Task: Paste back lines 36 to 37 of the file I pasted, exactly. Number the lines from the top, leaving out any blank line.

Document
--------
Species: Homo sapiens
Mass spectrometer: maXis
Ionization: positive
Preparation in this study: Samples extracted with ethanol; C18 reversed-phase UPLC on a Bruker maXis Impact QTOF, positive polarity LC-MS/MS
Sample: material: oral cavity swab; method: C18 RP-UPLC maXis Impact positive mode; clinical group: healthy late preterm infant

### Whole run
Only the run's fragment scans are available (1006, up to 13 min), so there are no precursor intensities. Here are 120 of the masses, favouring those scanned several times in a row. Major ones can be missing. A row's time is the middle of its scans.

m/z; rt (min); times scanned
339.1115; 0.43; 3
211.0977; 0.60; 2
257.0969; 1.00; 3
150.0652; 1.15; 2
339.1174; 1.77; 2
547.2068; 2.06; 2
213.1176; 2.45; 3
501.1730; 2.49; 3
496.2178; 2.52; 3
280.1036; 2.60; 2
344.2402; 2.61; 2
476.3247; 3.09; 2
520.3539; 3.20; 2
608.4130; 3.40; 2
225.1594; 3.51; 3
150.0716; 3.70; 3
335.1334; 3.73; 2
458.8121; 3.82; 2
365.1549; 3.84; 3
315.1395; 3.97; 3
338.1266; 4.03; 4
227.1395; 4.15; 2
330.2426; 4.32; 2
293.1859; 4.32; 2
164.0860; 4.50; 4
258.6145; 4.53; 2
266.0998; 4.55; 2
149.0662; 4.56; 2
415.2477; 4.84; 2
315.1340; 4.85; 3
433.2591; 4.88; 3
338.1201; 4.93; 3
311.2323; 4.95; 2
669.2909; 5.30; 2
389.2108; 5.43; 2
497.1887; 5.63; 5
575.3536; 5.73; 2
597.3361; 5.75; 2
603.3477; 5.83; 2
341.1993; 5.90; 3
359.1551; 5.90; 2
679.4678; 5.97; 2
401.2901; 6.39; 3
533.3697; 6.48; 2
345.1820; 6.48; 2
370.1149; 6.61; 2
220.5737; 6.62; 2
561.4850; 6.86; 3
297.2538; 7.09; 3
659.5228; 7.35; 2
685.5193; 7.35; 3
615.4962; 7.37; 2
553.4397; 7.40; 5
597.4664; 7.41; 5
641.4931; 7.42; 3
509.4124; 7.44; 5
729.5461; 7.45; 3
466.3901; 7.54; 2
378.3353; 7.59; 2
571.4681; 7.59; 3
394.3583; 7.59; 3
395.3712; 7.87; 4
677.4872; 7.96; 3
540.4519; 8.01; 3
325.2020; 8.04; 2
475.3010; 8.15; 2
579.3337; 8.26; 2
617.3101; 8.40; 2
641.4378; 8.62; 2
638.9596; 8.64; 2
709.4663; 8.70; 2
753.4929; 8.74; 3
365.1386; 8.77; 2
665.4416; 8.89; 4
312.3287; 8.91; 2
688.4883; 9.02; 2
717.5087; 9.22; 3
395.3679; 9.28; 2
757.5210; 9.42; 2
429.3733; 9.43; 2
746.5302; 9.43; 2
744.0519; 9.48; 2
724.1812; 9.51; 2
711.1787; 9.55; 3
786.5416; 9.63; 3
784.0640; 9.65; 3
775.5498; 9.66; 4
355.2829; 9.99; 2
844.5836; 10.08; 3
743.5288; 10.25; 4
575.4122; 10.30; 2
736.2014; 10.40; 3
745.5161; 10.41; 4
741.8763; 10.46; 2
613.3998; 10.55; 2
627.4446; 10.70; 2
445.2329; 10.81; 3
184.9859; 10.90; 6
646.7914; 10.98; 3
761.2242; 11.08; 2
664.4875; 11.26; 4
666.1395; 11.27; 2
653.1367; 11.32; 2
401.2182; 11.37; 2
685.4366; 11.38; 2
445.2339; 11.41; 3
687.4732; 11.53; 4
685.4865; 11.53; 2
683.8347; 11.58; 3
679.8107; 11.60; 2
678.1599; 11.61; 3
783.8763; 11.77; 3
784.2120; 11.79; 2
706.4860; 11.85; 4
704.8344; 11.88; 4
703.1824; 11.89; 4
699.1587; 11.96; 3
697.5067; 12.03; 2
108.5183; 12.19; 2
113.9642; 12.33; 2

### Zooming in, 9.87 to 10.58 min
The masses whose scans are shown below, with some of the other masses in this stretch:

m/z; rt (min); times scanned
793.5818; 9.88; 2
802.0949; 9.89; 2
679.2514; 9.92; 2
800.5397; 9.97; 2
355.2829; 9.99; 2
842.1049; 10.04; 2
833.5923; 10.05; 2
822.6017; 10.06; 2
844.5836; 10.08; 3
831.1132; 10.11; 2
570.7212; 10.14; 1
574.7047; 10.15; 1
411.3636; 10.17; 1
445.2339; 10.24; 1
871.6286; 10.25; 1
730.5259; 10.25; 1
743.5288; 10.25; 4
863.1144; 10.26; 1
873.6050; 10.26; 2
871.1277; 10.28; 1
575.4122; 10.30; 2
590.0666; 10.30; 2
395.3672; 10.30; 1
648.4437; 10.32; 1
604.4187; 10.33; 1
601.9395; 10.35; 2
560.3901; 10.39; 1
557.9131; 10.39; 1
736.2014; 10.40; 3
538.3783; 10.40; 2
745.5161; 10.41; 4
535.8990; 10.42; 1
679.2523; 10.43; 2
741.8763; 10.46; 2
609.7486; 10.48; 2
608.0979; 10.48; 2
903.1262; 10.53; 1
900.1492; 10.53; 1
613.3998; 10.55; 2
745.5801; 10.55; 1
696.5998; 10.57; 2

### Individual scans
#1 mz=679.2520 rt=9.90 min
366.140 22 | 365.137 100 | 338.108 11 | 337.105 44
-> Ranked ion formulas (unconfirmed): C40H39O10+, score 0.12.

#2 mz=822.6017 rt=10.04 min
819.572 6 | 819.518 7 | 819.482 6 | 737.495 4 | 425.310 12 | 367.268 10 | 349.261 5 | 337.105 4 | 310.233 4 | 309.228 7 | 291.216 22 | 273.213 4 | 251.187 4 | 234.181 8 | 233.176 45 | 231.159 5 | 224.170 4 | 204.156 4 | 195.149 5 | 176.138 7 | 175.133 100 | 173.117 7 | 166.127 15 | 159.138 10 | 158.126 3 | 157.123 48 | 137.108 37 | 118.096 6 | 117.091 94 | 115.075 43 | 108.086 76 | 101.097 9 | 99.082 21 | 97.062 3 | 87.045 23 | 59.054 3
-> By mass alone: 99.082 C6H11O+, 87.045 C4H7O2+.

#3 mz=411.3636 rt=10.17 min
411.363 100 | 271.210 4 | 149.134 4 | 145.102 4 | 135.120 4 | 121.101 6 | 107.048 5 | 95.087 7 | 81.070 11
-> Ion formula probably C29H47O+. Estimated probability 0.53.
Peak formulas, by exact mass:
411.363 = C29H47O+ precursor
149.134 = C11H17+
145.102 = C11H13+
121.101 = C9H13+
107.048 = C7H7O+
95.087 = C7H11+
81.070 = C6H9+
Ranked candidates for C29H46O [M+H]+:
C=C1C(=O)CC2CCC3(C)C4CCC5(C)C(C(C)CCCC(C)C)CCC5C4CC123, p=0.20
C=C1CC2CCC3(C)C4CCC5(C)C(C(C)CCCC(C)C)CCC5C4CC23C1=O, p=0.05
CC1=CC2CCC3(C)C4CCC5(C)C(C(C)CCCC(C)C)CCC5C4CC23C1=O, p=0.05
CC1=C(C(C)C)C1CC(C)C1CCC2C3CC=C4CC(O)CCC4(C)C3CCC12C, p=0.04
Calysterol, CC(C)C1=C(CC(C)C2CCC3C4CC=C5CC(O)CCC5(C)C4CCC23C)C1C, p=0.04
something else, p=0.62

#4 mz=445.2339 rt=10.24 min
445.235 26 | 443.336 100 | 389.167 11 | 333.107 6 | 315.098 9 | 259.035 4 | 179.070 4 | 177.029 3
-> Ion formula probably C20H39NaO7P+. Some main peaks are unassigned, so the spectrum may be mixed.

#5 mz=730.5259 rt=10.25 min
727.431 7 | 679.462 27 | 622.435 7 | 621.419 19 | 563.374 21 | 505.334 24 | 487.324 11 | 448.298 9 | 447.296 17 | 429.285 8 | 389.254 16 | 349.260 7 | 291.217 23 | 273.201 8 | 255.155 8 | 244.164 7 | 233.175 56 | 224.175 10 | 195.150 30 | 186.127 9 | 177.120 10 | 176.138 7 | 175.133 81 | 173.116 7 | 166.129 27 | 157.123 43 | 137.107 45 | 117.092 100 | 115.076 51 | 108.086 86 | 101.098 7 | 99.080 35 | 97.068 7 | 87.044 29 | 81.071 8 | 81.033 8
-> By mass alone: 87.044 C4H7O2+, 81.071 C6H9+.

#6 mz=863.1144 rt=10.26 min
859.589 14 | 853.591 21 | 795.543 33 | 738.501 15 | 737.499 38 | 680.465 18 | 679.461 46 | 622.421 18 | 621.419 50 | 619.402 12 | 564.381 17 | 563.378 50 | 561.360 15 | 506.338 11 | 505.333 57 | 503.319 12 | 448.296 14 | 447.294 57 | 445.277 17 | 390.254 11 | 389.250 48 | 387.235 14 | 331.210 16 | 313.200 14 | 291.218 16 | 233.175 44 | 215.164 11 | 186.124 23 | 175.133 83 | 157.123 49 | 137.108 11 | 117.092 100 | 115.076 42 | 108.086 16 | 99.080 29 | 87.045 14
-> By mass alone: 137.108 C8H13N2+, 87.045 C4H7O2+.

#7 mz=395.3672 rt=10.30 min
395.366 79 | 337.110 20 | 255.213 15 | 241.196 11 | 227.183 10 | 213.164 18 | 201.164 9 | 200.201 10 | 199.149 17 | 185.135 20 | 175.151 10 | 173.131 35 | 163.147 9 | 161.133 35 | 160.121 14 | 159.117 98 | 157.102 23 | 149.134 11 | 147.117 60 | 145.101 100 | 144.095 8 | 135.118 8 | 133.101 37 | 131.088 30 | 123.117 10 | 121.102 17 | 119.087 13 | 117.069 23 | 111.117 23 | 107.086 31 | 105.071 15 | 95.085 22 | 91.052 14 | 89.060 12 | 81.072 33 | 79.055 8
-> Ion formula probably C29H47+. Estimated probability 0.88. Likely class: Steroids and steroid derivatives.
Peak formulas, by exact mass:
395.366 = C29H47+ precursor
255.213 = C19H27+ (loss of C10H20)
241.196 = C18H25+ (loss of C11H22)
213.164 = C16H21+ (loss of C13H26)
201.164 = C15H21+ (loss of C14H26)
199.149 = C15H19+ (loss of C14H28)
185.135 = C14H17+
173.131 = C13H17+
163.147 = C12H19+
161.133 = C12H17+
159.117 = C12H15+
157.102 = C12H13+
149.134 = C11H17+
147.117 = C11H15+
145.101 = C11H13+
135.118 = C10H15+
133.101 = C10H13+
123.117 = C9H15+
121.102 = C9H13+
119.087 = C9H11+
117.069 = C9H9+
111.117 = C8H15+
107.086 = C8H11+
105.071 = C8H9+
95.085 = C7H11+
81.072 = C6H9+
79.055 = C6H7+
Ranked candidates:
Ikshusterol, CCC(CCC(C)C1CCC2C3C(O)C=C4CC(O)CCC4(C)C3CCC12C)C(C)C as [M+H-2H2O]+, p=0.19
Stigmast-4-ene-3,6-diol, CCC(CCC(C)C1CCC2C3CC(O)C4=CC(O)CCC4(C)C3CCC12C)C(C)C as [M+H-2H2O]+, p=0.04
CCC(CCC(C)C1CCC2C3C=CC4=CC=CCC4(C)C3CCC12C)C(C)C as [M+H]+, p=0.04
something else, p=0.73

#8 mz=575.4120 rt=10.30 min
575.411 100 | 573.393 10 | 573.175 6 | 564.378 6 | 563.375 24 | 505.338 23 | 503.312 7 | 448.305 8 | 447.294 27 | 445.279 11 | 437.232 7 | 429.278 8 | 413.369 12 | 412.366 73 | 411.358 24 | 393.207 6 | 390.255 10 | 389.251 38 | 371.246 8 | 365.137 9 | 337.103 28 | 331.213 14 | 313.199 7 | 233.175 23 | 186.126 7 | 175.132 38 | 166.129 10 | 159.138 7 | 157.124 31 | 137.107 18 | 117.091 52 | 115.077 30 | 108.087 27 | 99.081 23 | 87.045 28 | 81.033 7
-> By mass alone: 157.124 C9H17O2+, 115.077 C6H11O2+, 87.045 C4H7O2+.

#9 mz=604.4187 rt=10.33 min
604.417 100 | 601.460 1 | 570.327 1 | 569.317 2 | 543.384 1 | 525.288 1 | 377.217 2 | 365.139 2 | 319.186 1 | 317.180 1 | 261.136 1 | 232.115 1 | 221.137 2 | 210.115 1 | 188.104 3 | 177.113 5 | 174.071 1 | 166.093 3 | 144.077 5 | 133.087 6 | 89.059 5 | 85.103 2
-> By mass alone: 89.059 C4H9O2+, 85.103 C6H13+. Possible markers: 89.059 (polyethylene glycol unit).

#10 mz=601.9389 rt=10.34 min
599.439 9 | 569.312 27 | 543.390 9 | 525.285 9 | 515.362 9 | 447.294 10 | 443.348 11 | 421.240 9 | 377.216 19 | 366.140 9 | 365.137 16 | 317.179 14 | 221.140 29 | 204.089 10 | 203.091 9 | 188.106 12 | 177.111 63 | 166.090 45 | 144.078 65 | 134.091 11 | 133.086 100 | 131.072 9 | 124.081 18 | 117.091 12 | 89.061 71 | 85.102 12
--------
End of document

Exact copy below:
149.0662; 4.56; 2
415.2477; 4.84; 2